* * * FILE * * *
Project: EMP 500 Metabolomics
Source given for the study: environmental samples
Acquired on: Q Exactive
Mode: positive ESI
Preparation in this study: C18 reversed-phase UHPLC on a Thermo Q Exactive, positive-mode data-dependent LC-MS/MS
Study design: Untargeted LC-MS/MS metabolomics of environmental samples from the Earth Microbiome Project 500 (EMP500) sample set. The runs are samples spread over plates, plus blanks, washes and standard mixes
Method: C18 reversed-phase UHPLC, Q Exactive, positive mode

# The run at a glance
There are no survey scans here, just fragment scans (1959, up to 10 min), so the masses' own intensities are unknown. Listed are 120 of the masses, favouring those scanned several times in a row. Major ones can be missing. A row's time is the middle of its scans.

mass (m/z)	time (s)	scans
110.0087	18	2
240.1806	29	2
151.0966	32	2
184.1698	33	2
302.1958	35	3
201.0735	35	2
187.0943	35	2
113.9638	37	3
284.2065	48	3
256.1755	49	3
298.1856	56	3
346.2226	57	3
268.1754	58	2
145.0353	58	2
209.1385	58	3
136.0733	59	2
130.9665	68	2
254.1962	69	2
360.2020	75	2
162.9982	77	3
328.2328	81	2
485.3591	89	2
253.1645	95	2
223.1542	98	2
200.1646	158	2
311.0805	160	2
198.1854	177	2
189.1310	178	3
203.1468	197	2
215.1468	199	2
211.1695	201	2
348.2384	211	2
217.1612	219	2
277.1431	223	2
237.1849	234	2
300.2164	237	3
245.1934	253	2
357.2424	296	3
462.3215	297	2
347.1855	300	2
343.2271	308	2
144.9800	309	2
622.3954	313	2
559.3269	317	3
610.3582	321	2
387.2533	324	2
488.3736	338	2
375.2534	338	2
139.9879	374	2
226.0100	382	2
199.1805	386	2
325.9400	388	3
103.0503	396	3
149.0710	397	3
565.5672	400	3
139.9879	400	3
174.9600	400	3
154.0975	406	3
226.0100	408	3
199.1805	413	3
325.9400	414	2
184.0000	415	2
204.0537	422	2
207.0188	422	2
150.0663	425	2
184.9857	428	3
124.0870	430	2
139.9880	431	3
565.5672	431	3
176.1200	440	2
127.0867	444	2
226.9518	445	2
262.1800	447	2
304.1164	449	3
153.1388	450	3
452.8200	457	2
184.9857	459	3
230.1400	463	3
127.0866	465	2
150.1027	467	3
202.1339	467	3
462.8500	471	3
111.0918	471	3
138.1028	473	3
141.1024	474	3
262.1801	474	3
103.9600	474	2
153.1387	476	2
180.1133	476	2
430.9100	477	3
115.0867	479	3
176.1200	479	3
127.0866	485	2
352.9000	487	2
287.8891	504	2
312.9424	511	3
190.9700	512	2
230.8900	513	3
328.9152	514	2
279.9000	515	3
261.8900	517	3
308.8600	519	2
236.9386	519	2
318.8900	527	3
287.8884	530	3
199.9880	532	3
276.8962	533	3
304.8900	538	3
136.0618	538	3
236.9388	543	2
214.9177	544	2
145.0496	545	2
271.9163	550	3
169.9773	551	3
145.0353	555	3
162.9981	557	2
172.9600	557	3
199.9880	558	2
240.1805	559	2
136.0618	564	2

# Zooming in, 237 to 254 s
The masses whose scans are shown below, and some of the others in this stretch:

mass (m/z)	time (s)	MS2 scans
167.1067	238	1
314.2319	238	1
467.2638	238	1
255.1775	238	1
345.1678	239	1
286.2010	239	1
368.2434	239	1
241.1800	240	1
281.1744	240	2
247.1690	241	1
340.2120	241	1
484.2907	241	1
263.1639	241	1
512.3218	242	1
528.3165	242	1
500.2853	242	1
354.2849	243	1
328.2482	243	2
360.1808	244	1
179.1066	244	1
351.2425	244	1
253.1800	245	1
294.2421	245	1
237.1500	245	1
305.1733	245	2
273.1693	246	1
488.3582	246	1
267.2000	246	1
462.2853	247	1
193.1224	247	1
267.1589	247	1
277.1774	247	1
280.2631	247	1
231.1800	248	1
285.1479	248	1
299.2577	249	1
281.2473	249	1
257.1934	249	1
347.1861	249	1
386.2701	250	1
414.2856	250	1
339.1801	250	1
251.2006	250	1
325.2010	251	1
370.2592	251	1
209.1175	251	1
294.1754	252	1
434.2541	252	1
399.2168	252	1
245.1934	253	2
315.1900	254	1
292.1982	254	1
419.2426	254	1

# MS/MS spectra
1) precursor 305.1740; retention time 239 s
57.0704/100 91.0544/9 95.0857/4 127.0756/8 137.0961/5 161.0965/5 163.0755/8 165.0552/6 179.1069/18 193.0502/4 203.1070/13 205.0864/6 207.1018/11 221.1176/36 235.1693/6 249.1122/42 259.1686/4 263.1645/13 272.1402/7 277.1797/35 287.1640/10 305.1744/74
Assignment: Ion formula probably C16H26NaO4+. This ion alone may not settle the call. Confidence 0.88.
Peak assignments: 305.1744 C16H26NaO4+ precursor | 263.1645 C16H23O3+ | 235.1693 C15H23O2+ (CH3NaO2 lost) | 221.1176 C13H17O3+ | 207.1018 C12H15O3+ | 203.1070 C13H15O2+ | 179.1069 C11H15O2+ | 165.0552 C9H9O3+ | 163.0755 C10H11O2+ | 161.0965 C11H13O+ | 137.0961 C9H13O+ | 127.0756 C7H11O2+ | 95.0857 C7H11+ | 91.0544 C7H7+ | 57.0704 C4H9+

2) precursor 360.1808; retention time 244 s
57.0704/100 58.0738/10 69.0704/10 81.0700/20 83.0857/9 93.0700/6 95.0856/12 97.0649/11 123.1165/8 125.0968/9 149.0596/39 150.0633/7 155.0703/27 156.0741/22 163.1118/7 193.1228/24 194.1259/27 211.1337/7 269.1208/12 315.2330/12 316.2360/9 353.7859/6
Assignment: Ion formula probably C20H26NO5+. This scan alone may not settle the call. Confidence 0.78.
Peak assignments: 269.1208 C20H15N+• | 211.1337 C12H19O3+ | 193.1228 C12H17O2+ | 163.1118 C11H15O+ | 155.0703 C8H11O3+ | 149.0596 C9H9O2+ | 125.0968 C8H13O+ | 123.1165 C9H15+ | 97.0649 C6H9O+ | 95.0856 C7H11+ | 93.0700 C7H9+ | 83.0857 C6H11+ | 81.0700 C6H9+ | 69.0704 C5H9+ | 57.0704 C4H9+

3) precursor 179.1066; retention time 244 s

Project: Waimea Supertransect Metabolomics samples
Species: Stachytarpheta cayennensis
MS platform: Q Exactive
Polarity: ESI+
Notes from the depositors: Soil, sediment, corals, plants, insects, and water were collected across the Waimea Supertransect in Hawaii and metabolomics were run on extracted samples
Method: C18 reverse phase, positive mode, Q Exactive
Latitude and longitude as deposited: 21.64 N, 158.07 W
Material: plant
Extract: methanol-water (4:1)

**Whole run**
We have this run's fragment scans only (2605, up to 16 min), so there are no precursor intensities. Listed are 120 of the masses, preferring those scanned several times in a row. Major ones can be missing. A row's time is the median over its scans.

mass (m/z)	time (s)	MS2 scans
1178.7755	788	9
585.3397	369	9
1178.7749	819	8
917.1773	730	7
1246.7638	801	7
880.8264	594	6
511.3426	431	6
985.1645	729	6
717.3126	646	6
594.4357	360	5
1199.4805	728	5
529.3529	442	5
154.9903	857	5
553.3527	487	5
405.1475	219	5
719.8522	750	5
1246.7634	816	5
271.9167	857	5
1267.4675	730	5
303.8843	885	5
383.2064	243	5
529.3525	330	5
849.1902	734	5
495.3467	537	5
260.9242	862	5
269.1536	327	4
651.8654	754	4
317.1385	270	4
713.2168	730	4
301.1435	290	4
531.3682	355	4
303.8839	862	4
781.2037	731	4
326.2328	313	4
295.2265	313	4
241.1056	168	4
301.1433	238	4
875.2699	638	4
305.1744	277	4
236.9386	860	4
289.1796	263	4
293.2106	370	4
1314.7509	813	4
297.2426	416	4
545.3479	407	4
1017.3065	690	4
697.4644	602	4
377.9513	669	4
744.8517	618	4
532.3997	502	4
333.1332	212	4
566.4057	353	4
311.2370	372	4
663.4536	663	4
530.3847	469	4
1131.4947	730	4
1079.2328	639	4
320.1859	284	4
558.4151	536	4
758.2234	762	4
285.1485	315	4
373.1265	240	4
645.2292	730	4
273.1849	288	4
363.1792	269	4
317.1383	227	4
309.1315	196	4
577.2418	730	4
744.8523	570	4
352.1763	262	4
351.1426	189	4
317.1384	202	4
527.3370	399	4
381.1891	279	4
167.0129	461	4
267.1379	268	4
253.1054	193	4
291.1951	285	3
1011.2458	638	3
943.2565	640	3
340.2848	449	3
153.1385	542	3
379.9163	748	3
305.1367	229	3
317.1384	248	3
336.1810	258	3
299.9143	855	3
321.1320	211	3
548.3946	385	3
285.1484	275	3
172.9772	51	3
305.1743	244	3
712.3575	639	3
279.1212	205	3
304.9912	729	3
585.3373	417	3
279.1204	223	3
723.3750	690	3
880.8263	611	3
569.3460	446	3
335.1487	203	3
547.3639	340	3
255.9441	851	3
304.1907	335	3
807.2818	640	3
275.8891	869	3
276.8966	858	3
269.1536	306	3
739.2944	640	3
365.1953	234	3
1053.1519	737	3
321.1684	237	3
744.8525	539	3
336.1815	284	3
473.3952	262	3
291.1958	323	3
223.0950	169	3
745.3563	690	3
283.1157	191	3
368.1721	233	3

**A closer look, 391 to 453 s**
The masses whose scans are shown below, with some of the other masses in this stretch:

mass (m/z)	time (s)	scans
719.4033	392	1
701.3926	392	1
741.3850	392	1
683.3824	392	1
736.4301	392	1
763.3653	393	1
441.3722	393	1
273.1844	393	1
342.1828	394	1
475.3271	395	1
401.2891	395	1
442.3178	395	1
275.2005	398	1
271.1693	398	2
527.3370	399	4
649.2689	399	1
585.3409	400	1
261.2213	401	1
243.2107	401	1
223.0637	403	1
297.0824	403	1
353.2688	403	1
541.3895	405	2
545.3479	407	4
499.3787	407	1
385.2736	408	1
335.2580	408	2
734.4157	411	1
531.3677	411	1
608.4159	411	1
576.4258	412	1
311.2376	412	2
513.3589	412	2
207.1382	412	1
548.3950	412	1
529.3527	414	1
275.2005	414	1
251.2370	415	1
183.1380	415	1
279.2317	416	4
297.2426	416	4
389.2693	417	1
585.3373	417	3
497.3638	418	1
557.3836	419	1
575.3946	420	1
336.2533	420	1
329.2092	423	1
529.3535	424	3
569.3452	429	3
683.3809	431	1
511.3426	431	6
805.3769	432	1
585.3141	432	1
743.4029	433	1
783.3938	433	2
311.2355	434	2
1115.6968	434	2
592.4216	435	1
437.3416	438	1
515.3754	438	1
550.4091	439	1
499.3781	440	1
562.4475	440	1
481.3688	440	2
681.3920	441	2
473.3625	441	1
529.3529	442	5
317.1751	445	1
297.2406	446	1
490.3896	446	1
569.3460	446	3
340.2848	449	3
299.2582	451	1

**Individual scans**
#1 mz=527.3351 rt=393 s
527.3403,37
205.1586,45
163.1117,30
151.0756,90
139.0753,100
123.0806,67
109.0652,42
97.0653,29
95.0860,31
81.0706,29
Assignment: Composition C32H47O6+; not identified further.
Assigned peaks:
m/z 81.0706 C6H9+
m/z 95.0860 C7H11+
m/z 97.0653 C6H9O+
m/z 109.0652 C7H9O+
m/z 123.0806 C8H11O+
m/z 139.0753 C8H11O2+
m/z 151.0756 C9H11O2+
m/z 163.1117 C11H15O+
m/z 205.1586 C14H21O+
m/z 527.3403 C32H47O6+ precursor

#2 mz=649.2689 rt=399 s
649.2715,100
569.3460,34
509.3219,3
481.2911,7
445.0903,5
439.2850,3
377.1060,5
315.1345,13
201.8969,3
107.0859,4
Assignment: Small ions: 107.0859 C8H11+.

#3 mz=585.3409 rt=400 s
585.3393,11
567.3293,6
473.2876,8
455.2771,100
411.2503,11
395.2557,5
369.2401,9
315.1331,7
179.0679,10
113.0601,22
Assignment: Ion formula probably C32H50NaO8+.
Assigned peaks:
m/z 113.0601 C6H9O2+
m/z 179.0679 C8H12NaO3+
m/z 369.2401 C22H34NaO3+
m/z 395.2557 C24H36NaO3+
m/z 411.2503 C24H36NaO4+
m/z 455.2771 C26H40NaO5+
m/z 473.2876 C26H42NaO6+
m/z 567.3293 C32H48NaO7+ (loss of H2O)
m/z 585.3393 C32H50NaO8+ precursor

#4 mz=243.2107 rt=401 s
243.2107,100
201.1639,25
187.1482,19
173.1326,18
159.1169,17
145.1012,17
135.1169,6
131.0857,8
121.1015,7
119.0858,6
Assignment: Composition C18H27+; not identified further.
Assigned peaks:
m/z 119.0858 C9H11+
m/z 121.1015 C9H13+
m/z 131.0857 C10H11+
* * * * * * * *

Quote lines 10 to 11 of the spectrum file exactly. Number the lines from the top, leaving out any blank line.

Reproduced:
mass (m/z)	time (s)	scans
110.0087	18	2